Telemarketers to police themselves

PUBLISHED : Wednesday, 04 November, 2009, 12:00am
UPDATED : Wednesday, 04 November, 2009, 12:00am

Four out of five recipients regard them as a nuisance but the government has decided not to legislate against telephone marketing calls, opting instead for a voluntary code of practice.

The decision, made after a year-long study of how to regulate calls made by people as distinct from automated calls that are already subject to legislation, is seen by critics as a 'midway' response to a problem that may require further action.

The Office of the Telecommunications Authority (Ofta) will put forward a voluntary code in collaboration with four industries that make 90 per cent of at least 500,000 - and some say millions - of person-to-person calls that go out to numbers across Hong Kong every day. But legislation remains a possibility if complaints continue.

While long-suffering recipients are unlikely to welcome the move, it will be good news for people working in the industry, which one player puts in the tens of thousands, including callers and backroom staff.

The decision is set out in a government paper submitted to the Legislative Council's information and broadcasting panel yesterday. The paper also contained results of a survey in which 42 per cent of 967 interviewees said they had received one to three telemarketing calls over the past seven days. Eight per cent said they got more than six calls.

Four of five respondents said the calls had caused them inconvenience, but 13 per cent said they had got benefits such as discounts and gifts, while 21 per cent said they had made transactions as a result.

Asked if they thought a law was needed to govern the practice, 42 per cent said yes and 29 per cent no.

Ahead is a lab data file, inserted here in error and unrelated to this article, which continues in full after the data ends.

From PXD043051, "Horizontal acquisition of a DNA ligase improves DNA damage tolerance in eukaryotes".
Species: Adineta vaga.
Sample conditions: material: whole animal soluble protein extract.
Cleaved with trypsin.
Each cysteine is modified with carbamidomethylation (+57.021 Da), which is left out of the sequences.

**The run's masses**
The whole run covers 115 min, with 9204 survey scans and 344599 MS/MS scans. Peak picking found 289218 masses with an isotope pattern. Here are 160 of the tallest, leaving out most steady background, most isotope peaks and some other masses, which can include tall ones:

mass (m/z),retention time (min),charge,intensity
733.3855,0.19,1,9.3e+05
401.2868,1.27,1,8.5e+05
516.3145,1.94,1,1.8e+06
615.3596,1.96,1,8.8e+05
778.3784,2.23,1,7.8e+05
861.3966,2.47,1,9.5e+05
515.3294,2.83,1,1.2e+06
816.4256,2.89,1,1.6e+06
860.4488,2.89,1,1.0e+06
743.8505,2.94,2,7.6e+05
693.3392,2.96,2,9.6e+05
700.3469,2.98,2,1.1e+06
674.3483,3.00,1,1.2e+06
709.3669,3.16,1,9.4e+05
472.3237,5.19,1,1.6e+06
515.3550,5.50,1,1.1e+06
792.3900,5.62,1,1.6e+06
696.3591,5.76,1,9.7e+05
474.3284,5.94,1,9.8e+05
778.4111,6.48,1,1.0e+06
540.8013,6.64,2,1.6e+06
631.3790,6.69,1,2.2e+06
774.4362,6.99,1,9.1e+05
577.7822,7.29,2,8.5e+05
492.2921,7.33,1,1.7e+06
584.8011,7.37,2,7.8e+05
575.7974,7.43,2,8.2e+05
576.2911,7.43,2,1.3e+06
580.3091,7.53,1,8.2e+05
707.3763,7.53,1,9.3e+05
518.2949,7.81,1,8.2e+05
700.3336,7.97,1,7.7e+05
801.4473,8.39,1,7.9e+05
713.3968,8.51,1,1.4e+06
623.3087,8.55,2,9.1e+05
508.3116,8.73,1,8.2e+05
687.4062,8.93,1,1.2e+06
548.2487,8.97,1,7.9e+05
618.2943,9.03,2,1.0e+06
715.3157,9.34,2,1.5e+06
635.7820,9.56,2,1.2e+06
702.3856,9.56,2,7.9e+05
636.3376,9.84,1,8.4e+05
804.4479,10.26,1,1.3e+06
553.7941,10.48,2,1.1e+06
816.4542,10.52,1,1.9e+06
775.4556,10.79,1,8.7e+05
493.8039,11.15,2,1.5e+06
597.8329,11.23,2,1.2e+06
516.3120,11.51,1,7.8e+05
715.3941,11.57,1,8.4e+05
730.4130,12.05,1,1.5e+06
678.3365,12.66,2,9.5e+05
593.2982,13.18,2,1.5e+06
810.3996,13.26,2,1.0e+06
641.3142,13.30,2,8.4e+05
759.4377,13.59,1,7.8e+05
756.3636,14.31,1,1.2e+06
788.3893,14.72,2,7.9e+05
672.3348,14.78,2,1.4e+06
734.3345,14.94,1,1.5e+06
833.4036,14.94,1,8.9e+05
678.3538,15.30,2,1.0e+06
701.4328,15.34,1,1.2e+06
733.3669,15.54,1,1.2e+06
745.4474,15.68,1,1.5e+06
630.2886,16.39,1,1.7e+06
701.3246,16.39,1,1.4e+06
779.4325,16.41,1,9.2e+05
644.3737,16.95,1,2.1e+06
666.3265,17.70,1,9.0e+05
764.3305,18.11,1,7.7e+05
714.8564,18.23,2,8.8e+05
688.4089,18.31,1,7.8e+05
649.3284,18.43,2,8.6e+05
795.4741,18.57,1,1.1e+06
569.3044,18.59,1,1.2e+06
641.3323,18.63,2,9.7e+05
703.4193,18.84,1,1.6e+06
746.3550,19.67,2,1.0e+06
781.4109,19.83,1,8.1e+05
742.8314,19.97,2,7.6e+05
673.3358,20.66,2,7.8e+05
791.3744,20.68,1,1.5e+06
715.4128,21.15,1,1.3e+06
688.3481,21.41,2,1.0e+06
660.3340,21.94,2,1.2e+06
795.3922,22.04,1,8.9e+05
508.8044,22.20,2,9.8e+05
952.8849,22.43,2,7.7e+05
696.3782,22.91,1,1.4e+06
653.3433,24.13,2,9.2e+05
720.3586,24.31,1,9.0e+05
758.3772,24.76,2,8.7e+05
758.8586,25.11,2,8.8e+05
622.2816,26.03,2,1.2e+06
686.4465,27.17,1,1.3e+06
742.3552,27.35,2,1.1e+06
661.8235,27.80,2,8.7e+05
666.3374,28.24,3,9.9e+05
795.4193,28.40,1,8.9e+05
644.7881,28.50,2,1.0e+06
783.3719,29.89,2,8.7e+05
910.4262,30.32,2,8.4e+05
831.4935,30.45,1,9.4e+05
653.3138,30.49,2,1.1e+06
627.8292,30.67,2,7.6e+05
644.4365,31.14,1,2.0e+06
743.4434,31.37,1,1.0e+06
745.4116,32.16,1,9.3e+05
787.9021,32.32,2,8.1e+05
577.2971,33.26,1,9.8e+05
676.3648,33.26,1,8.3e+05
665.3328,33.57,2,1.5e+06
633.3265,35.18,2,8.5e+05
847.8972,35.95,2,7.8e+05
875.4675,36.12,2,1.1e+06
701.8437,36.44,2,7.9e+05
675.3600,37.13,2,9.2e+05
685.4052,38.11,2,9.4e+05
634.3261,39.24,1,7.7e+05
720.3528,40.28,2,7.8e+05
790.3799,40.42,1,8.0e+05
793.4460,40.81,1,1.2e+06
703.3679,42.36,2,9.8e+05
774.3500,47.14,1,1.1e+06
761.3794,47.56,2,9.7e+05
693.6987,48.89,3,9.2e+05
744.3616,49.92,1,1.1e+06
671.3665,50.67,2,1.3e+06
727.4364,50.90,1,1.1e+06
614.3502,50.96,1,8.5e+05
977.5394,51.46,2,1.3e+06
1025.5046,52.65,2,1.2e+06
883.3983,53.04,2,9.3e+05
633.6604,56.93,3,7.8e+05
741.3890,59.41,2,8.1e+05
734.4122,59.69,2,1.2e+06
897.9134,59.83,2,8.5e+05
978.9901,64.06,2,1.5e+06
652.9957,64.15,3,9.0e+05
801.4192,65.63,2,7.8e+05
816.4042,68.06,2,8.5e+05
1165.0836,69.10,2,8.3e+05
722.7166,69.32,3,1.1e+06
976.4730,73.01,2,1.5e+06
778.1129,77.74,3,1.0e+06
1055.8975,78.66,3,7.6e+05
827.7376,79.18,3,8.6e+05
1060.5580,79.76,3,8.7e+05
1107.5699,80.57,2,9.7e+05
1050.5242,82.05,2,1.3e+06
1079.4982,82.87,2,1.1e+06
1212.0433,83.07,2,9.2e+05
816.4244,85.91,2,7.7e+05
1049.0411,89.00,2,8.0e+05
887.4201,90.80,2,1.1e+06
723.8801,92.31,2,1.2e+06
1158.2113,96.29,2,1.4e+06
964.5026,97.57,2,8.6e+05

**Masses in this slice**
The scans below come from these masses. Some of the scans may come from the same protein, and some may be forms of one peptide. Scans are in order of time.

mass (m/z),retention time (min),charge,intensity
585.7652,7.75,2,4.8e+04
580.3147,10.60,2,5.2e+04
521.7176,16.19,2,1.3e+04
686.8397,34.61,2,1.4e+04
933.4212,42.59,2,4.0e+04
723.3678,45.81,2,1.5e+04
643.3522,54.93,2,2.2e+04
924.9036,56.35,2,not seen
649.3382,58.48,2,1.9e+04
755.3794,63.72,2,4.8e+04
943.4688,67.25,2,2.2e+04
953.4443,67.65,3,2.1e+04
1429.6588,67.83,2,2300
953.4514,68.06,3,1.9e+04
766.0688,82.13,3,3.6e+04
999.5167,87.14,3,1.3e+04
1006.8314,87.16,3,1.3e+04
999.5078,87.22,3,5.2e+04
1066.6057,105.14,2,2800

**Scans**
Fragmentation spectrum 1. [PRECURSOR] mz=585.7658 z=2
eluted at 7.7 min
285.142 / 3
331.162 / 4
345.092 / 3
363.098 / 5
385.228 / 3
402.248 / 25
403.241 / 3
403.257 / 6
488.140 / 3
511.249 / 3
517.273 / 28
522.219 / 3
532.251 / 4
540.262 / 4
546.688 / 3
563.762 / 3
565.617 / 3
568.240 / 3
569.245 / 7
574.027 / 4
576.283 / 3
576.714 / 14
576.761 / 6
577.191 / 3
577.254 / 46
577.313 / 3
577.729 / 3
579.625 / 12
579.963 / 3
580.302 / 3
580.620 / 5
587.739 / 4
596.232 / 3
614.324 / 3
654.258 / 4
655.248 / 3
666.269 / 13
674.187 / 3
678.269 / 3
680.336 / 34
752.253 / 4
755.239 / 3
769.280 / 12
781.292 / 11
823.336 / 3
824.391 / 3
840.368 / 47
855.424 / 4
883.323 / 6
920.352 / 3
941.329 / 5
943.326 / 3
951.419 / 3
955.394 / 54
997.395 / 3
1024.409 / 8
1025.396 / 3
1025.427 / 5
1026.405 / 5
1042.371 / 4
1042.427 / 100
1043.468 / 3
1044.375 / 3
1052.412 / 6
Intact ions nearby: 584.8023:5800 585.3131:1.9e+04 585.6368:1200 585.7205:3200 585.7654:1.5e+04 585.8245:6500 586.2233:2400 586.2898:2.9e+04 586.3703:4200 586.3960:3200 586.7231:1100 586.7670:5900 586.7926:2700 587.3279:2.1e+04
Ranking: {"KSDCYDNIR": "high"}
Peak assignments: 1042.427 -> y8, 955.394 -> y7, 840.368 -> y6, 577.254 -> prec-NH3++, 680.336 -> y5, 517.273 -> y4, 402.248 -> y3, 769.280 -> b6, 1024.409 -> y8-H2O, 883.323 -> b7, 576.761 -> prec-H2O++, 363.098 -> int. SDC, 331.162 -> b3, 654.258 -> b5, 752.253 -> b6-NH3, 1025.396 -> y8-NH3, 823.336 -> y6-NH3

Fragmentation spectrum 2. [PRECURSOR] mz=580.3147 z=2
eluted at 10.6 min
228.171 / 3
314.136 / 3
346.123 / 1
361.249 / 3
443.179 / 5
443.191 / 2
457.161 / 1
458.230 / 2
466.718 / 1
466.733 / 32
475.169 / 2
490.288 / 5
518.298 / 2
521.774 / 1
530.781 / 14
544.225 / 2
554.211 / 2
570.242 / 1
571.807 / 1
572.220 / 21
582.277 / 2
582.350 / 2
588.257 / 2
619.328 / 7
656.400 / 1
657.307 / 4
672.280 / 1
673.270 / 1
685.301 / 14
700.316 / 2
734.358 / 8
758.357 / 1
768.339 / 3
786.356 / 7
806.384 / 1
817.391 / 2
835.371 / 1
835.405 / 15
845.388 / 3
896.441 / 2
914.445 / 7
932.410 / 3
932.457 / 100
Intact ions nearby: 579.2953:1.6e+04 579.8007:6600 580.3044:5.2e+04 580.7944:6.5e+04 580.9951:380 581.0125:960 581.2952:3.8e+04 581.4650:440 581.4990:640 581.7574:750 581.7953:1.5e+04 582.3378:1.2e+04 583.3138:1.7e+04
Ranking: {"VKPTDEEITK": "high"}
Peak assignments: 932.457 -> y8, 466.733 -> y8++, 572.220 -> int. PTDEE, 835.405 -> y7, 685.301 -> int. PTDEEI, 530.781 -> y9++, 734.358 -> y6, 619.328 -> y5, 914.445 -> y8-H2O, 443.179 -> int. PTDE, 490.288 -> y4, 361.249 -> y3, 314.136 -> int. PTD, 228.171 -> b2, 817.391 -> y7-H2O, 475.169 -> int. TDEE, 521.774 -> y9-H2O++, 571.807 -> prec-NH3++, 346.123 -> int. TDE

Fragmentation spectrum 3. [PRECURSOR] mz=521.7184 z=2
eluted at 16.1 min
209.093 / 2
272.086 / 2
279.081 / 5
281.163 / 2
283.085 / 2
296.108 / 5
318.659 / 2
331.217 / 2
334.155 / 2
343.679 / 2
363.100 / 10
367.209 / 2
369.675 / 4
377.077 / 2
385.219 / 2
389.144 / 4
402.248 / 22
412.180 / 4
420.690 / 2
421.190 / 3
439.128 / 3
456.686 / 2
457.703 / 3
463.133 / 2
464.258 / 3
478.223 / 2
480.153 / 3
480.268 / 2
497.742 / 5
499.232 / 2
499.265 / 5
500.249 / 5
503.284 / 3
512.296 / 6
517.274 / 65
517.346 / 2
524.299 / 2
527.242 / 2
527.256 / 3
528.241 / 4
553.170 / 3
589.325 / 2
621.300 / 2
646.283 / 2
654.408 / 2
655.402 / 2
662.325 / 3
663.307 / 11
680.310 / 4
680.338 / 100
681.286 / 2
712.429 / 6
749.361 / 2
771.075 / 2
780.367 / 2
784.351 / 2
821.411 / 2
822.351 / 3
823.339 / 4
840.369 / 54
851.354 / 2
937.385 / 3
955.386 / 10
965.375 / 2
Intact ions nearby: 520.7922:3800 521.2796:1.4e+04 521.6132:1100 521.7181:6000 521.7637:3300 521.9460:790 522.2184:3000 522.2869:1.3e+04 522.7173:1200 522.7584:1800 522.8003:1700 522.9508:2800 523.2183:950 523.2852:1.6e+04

In a separate survey of 45 companies that use telephone marketing, 41 opposed any legislation or code of practice.

Hong Kong Institute of Marketing chairman Yim Kai-ming, who said the daily number of calls could be in the millions, felt a code of practice was a practical solution and a blanket ban could bring more problems than it solved.

'It is almost impossible to define these calls,' he said. 'The callers can always escape prosecution by saying they call the wrong numbers.'

John Chiu Chi-yeung, chairman of Hong Kong Call Centre Association, said many companies had outsourced their call centres and there could be tens of thousands relying on them for a job.

He said the association had introduced a 'best practice' code a year ago for its 150 members - about 80 per cent of the call centre industry - but admitted there might still be black sheep that did not comply.

'We have set out rules on the hours of calling and the callers must identify themselves at the beginning of a conversation,' he said. 'When we come across a roaming call, we will also hang up immediately.'

Chiu said companies also had to honour an 'unsubscribe' policy for people who did not want to get calls.

The authority said the survey results indicated certain telemarketing calls did bring benefits to some people and the surveys did not present an 'overwhelming case' for legislation to be enacted.

The study showed that insurance, telecommunications, finance and call centres made most of the person-to-person telemarketing calls, with the 45 companies in the survey together putting through almost 500,000 calls a day. One finance firm alone could make up to 47,085 calls per day.

Yim said that with the volume of telemarketing calls reaching millions a day even a one per cent success rate could generate good business.

Samson Tam Wai-ho, the legislator for the information technology functional constituency, said the code of practice was acceptable for now but legislation might be required if it did not prove to be effective.

Internet Society chairman Charles Mok said the Ofta should establish a mechanism to act upon complaints and the code of practice should include protection of clients' personal data.